She is currently directing a research project on the Islamic visibilities and the transformation of the European public sphere. The project, funded by ERC, is an outcome of investigation engaged in the graduate seminars given at EHESS since 2001 on the modes of public appearance of Islamic piety. Focusing on the notion of public sphere, her work emphasizes the importance of the cultural realm and the mediation between the personal and the political. The categories of intimate, corporal, sexual, spatial, as well as the esthetic forms are privileged to study the manifestations and configurations of Islamic visibility. She is currently conducting a European scale research project entitled “Islam in the Making of a European Public Sphere”, EUROPUBLICISLAM, awarded by the ERC Advanced Grant and funded by the European Research Council.

Riva Kastoryano is a research director at the CNRS (National Center for Scientific Research), and Professor at SciencesPo. Paris. She holds a PhD in Sociology from the Ecole des hautes etudes en sciences sociales (EHESS). She was a lecturer at Harvard University 1984-1987, a former research fellow at the Princeton University Institute for Advanced Studies (1997), the Wissenschaftskolleg in Berlin (1998) and the Radcliffe Institute at Harvard (2003-2004). She has been teaching at the Institute for Political Studies in Paris (SciencesPo.) since 1988 and at the New School for Social Research since 2005. Her work focuses on Europe, nationalism, identity and minority issues and more specifically to their relations to states in France, Germany, the United States.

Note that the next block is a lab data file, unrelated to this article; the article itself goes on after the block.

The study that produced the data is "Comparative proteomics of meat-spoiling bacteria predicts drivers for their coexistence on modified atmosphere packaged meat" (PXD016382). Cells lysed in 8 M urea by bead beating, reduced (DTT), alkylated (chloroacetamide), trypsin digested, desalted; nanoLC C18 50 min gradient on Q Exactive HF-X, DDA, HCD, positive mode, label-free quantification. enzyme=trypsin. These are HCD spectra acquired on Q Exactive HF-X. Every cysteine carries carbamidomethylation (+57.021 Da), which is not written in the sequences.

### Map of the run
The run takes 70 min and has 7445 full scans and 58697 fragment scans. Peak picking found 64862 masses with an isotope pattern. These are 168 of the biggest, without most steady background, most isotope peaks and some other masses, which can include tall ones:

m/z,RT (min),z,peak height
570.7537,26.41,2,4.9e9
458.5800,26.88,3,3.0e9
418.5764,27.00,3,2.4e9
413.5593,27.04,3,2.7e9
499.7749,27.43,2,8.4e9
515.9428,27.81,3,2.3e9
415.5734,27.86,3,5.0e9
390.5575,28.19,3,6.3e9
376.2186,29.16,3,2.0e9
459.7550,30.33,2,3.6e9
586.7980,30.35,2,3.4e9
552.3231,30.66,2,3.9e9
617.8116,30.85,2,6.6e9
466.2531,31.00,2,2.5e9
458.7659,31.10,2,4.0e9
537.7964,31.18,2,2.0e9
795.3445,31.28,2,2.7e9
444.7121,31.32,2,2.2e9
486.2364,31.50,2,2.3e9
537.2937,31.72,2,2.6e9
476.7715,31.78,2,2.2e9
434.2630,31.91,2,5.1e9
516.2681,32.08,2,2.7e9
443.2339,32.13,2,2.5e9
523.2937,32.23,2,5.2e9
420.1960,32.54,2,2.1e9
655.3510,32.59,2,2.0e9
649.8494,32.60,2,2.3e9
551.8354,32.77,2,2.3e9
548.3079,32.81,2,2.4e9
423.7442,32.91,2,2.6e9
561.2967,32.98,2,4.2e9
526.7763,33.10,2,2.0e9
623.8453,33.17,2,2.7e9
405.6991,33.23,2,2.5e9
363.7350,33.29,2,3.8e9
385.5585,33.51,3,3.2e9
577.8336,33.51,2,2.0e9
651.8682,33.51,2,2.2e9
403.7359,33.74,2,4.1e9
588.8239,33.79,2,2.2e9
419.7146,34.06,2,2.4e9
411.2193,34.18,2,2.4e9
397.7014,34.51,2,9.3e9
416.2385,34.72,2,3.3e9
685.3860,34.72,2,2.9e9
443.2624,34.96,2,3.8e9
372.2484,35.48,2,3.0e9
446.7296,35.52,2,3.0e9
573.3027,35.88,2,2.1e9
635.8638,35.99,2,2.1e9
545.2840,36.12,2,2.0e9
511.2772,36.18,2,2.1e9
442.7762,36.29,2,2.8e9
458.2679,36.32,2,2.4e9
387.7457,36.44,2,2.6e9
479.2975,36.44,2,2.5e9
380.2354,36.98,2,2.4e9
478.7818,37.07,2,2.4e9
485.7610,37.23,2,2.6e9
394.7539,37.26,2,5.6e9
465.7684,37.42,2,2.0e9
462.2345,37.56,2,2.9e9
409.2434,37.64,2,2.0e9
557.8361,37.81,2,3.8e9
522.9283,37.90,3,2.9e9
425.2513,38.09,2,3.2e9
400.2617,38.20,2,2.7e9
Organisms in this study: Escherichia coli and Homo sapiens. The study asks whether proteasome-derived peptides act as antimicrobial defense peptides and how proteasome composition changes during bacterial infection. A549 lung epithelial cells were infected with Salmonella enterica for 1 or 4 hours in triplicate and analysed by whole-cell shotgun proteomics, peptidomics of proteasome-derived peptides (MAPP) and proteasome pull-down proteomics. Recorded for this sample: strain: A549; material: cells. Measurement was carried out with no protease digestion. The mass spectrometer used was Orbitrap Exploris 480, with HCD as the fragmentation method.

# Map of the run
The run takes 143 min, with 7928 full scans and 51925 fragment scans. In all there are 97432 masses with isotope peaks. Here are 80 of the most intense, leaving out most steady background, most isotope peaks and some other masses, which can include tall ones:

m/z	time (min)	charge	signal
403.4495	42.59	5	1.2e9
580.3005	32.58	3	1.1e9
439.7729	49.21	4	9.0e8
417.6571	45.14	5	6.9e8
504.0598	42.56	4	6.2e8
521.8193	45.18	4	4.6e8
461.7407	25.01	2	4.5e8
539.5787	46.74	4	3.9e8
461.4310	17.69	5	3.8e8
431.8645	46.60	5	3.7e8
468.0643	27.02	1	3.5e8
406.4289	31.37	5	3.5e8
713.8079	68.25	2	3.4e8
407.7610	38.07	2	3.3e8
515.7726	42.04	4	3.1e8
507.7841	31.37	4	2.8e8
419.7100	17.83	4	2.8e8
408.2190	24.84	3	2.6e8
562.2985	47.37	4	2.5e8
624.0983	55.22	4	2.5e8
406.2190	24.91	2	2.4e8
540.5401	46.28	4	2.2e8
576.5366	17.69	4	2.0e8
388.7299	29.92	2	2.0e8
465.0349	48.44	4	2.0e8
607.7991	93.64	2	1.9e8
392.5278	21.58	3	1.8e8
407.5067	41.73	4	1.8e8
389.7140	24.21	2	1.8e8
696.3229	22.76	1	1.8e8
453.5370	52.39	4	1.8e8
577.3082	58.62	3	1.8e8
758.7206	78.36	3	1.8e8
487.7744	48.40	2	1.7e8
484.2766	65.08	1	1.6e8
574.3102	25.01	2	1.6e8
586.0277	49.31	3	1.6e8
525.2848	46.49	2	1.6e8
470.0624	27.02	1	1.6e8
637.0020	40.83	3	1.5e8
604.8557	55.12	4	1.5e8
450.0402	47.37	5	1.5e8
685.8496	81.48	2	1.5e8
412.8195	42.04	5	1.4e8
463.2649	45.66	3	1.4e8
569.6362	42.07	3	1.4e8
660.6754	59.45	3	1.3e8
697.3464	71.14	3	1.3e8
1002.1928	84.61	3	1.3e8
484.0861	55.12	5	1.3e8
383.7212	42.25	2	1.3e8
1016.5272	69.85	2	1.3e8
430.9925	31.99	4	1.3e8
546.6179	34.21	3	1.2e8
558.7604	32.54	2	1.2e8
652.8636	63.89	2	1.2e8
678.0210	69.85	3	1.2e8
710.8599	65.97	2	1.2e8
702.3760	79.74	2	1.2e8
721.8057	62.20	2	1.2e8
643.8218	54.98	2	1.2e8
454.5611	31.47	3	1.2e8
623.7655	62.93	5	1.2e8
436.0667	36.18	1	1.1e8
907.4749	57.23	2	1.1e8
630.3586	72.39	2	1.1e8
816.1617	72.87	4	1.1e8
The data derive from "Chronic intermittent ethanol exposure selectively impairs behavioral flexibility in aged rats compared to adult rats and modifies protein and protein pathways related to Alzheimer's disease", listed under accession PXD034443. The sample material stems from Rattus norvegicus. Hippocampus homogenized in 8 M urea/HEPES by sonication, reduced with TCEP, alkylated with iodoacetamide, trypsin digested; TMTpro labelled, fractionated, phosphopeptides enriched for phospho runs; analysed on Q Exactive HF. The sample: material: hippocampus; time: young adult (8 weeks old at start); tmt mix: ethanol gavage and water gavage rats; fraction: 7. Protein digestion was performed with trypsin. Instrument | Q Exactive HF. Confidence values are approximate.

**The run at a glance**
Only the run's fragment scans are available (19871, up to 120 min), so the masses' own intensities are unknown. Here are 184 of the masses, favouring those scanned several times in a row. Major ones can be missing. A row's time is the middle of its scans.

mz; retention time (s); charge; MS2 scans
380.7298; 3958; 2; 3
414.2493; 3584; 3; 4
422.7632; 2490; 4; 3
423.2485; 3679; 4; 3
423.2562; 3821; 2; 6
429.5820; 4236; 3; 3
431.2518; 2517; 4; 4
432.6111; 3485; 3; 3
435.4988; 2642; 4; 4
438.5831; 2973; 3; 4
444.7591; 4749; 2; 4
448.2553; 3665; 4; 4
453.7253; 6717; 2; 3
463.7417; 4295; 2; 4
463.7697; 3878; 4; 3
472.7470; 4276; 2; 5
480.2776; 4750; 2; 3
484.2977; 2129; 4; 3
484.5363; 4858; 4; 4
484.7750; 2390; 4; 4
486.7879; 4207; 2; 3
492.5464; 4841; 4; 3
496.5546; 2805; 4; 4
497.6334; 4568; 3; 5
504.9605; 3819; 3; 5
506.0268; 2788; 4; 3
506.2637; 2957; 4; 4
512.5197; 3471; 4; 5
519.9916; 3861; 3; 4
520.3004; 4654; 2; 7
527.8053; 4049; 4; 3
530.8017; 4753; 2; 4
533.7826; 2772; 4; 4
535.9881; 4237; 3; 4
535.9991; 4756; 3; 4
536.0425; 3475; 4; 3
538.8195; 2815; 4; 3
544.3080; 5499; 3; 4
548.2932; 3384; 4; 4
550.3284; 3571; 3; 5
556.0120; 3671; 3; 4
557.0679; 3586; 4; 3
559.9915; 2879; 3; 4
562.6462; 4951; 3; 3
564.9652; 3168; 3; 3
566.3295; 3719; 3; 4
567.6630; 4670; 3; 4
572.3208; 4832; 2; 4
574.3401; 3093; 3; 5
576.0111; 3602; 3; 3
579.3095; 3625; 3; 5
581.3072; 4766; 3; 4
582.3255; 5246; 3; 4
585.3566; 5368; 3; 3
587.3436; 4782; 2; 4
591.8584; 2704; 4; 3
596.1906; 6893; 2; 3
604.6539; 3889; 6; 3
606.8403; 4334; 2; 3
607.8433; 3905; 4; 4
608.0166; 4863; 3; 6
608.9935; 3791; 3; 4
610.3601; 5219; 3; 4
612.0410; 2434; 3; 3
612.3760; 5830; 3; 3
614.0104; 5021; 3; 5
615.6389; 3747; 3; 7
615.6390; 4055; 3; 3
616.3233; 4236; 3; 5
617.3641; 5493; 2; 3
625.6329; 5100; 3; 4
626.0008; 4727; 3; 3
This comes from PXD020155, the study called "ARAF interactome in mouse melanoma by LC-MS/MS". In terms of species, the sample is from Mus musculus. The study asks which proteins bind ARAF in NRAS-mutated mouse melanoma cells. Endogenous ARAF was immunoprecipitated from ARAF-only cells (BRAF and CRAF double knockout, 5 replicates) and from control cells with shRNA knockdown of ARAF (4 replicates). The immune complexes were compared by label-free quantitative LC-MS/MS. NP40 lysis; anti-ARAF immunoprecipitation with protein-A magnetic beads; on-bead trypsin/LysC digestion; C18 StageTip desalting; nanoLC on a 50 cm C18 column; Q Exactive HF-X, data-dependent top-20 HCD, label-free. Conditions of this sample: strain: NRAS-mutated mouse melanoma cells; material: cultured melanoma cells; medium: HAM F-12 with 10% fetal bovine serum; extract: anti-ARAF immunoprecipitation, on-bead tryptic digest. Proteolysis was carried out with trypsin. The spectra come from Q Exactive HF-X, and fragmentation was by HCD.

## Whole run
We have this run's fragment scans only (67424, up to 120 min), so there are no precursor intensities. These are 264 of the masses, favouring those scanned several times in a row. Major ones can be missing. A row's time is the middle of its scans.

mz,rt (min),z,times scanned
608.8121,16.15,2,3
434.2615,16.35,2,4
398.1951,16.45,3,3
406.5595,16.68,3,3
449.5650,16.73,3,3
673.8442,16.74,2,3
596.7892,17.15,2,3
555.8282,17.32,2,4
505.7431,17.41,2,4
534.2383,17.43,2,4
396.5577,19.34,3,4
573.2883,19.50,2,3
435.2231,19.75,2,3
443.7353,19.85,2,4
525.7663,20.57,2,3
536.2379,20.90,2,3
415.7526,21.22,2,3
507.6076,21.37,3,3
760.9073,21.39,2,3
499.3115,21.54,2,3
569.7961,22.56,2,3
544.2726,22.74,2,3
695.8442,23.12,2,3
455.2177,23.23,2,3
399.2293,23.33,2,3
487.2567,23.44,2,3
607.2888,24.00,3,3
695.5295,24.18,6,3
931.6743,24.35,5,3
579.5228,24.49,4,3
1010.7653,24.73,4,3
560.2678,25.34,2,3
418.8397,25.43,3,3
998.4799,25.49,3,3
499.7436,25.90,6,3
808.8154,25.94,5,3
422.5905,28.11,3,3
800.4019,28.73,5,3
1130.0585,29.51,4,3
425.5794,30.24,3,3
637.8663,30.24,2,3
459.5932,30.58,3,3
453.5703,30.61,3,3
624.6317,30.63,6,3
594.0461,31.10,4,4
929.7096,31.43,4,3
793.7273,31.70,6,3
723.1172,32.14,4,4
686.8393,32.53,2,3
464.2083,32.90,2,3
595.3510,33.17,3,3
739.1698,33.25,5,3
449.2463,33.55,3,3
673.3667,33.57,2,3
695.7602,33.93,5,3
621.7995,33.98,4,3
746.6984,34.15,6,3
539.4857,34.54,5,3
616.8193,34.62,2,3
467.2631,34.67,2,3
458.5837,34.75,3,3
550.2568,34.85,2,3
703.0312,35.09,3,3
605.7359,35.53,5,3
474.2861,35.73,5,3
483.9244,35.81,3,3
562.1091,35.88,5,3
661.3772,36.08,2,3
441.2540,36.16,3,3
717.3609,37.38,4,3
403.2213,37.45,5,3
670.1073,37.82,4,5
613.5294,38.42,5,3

Professor David S. Katz (D.Phil., Oxon.) is Director of the Lessing Institute for European History and Civilization at Tel Aviv University in Israel, where he has taught since 1978. He also holds the Abraham Horodisch Chair for the History of Books. His area of research is the history of ideas in the long early modern period (1500-1900), and he has published three books about the Jews in early modern England, and three books about Christianity and radical Christian thought, same time and place. Among these are The Jews in the History of England, 1485-1850 (Oxford University Press, 1994); God’s Last Words: Reading the English Bible from the Reformation to Fundamentalism (Yale University Press, 2004); and The Occult Tradition from the Renaissance to the Present Day (Random House, 2005). He has now completed a cultural history of Anglo-Turkish relations from 1776 to 1923. Professor Katz is a Fellow of the Royal Historical Society, England.
Özcan Mutlu is a Turkish-German Green Party politician and Member of the Bundestag. Trained as a communication and electronics engineer, he joined the Green Party in 1990, and was elected into the district assembly of Kreuzberg. He entered the regional parliament Abgeordnetenhaus of Berlin in 1999 representing the district Friedrichshain-Kreuzberg. He was re-elected in 2006 and 2011. During this period, he served in a number of parliamentary commissions, responsible particularly for policies of education, integration and migration as well as policies for Europe and Turkey. He was nominated from his party for the 2009 federal election, missed however the entry into the Bundestag. Following the 2013 federal election, Mutlu won a seat in the Bundestag. He is one of the eleven politicians of Turkish descent, who entered the federal parliament including seven women.